Only two of the Indian Restaurants that we frequent are pure vegetarian, but all of the Indian Restaurants have so many vegetarian items that we still have plenty to select from while we are avoiding all the meat items. By avoiding meats, we can’t help but get a lot of vegetables and grains into our diet. With the exotic spices used in Indian Restaurants, every meal is a treat and something to look forward to!
We especially like the luncheon buffets that are featured at most Indian restaurants. It gives us a chance to try a little of everything. We can always go back for more of the items that we do like and avoid the items that we don’t like. However, I have to admit, there has been very little that we have tried that we don’t like! The price is certainly right, too. Most Indian Buffets are $5.95 per person. Some run a little less at $5.50 and occassionally we’ll find one that is $6.95 per person. Since we just drink water with our lunch, the total tab for the three of us, including tip, comes to just a bit more than $20 each day! Eating healthy does not have to mean eating expensively.
So, that is why we wanted to try the #1 rated Indian Restaurant in San Francisco. We certainly were not disappointed with our dinner that evening.
After finishing our dinner, we headed out the door and walked down Van Ness on our way to the nearest BART station. It was about a 10 block walk to Market Street. My map showed that there should be a Van Ness BART station right there, but all we could find was a MUNI station. We asked someone, and they told us there was a station a few more blocks down Market Street at the crossing with 9th. We did find that station, which was the Civic Center station.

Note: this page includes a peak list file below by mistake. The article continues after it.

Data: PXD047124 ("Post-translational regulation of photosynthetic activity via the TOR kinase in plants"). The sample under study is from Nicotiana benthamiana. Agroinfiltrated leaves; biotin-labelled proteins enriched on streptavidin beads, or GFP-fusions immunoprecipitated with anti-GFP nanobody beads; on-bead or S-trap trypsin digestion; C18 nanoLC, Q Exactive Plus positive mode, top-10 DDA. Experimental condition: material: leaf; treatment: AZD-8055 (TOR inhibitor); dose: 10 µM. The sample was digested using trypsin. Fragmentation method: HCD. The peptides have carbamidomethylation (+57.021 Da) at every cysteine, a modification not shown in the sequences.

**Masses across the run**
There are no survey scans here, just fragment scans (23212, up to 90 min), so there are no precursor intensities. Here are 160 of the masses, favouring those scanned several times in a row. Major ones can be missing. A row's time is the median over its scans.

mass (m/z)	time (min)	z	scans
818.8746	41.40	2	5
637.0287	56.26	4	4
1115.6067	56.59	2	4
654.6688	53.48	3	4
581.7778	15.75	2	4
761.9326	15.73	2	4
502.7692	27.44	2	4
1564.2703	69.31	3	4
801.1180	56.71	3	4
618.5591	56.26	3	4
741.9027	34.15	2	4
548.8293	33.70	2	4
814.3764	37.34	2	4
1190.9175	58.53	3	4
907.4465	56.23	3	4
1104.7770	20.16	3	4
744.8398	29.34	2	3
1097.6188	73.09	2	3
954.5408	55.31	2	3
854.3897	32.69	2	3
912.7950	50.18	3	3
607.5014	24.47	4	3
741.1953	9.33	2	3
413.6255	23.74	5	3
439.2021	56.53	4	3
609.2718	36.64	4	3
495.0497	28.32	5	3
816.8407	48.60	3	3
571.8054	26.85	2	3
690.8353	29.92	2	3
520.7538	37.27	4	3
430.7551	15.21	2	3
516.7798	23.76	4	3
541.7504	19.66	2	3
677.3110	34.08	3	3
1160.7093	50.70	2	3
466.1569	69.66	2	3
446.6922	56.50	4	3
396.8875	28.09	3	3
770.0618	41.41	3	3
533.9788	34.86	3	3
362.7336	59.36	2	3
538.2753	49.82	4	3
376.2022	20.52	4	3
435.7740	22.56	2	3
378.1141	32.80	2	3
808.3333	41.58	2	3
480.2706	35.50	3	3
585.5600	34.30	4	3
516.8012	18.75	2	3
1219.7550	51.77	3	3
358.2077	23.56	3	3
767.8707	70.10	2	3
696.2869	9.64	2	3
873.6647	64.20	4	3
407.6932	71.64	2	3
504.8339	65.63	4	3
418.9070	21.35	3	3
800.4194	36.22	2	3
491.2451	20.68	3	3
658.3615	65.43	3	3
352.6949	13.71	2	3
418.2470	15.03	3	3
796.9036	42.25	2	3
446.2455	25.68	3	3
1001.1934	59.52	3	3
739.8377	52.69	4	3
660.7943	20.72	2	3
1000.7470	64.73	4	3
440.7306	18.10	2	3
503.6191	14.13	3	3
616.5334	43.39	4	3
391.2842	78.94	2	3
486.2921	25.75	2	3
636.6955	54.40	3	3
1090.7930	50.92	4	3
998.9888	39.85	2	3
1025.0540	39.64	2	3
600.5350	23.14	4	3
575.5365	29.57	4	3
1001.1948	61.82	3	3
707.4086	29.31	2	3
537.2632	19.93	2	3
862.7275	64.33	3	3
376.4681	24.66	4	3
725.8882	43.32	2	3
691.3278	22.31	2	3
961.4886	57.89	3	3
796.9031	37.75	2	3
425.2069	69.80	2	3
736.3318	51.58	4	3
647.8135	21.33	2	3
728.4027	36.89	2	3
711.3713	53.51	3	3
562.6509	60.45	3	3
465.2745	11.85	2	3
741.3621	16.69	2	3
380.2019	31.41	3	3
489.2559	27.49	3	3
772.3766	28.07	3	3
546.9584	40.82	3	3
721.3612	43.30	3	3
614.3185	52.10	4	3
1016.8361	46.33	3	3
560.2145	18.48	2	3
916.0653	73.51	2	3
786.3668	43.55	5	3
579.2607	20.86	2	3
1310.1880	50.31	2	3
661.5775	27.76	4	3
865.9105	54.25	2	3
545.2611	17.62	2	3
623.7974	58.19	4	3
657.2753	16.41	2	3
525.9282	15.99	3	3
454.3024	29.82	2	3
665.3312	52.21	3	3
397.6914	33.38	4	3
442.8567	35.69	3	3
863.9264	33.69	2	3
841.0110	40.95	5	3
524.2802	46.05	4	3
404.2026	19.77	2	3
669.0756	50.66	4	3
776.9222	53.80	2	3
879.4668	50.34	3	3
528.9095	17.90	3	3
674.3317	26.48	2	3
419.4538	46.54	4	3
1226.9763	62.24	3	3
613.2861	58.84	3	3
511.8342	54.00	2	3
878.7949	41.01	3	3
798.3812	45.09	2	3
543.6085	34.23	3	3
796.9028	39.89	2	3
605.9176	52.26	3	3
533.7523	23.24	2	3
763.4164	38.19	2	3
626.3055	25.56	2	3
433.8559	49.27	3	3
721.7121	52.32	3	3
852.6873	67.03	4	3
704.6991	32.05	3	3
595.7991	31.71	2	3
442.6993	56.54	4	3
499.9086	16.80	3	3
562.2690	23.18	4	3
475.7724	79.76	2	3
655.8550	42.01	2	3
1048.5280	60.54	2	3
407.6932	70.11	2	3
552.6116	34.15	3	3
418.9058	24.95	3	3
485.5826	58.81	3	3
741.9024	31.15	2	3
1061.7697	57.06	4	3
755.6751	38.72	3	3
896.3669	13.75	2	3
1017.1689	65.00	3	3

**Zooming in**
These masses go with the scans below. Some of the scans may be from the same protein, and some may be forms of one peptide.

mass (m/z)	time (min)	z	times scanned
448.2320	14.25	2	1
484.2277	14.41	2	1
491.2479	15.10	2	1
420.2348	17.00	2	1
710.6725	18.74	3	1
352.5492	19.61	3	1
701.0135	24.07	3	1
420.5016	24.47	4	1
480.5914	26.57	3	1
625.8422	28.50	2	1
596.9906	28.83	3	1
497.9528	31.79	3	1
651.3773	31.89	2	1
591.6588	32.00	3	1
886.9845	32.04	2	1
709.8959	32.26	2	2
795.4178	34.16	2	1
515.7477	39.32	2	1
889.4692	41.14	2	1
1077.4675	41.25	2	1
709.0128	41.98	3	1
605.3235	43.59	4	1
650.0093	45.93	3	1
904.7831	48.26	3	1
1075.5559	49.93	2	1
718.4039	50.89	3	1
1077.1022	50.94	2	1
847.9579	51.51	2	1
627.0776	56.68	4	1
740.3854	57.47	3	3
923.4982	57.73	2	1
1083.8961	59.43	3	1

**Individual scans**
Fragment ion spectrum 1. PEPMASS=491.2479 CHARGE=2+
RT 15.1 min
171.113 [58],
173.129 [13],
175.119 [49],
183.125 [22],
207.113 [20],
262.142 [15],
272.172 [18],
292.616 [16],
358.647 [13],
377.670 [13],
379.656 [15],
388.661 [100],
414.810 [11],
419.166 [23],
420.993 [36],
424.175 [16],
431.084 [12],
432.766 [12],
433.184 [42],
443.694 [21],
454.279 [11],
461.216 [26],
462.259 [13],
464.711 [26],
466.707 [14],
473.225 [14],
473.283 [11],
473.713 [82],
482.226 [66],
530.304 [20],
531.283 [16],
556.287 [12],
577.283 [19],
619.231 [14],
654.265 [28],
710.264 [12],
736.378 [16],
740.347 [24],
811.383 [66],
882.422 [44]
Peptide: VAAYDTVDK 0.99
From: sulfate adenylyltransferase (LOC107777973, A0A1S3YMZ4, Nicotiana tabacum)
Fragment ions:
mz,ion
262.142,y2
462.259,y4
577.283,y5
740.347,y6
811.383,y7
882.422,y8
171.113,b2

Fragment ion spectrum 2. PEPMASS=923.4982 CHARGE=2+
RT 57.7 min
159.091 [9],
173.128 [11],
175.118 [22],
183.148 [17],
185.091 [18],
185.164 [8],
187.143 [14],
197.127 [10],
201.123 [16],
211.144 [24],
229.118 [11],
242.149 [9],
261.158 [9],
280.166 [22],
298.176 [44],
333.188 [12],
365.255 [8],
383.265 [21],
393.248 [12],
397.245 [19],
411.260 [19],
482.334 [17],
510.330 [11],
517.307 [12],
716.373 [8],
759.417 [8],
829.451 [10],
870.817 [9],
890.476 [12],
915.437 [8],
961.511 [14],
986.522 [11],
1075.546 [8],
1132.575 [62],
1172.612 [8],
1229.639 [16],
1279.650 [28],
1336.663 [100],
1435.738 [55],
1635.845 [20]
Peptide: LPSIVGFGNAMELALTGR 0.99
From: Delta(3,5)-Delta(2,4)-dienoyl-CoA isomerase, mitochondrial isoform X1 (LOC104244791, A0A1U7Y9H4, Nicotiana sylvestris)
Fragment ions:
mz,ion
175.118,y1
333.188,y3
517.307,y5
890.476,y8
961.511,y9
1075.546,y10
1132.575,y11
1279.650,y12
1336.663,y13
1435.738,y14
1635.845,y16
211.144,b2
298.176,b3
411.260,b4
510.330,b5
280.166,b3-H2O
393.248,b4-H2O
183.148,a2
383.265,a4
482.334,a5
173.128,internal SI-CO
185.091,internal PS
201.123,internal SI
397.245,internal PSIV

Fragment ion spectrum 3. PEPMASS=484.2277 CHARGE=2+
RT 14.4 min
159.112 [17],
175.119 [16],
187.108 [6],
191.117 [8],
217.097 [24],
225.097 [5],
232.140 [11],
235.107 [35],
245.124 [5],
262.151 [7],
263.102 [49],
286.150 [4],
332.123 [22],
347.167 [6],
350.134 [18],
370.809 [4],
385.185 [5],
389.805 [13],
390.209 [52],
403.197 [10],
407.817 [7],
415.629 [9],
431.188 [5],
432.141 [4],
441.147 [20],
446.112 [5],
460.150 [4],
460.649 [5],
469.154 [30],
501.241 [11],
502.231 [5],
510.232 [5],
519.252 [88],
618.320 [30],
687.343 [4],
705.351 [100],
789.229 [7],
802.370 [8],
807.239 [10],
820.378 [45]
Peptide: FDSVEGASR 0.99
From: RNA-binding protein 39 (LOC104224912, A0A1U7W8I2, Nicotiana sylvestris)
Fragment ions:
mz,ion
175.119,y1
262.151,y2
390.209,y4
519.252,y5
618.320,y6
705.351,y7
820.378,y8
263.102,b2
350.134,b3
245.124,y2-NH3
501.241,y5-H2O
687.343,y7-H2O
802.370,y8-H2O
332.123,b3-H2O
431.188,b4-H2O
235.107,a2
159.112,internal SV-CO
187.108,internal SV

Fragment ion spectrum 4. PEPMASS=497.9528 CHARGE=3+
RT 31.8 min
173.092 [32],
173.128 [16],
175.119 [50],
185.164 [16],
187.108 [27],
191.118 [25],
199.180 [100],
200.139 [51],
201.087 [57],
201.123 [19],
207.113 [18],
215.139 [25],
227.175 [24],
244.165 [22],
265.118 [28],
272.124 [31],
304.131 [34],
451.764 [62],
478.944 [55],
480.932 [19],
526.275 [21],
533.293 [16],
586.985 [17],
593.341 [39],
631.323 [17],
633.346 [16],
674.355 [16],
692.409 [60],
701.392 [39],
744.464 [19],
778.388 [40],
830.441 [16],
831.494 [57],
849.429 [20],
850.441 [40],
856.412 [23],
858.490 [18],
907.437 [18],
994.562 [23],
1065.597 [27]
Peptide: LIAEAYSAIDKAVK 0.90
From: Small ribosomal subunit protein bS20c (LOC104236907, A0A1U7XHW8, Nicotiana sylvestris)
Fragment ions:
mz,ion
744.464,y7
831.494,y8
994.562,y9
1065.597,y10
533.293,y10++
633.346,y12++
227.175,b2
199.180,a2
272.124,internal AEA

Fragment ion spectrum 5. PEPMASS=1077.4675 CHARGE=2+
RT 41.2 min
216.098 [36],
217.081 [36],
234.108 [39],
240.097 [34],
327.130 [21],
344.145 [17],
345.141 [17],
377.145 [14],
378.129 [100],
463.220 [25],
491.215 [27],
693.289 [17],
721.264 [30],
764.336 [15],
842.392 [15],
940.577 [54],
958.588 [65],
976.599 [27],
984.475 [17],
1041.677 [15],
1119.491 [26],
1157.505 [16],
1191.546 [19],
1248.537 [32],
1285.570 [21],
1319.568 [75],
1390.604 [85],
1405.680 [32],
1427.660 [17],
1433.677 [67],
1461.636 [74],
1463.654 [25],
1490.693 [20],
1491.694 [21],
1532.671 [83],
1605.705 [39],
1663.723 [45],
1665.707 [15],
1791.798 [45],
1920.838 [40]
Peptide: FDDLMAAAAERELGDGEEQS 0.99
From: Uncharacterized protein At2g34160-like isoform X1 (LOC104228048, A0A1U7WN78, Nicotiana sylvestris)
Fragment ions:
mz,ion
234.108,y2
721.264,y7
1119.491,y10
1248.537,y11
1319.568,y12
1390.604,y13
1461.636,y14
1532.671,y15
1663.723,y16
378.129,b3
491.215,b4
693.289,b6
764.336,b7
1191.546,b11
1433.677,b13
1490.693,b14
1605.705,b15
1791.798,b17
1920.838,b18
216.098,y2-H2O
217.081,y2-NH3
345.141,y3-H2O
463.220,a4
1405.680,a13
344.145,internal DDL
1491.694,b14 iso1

We jumped on the first train bound for the East Bay, but it was the wrong train. But, no harm done. As long as we got off at the West Oakland Station, before the tracks split up, we would have lost no time. So, that is what we did. At West Oakland, we switched to another train which we took for just one stop up to Downtown Oakland / 12th Street.
Unfortunately, I did not remember my directions from Downtown Oakland to Jack London Square correctly. Especially bad, was that I had no doubt about these wrong directions in my mind. So, instead of leading everyone up Broadway to Jack London Square, I lead everyone along 12th Street! After walking about 11 blocks and not running into Jack London Square, I knew something was terribly wrong!
Actually, we ended up right by Lake Merritt. There is another BART stop in that area that is about as far from Jack London Square as the Downtown Oakland / 12th Street Station. But, we were lost, didn’t have a map with us, and had no idea how to get from there back to the square. So, we called for a cab and rode back to the hotel. It wasn’t too far as the fare was only about $5, but we had enough walking for one night. After getting back to my room, where I had left the map of Oakland, I realized my mistake. I have walked between the BART station in Downtown Oakland and Jack London Station a few times, but I just forgot that the connecting street was Broadway and not 12th Street.
It was almost 10 P.M. by the time we got back to our hotel room. We had a train to catch in the morning, so we put in a request for a wake-up call and went to bed.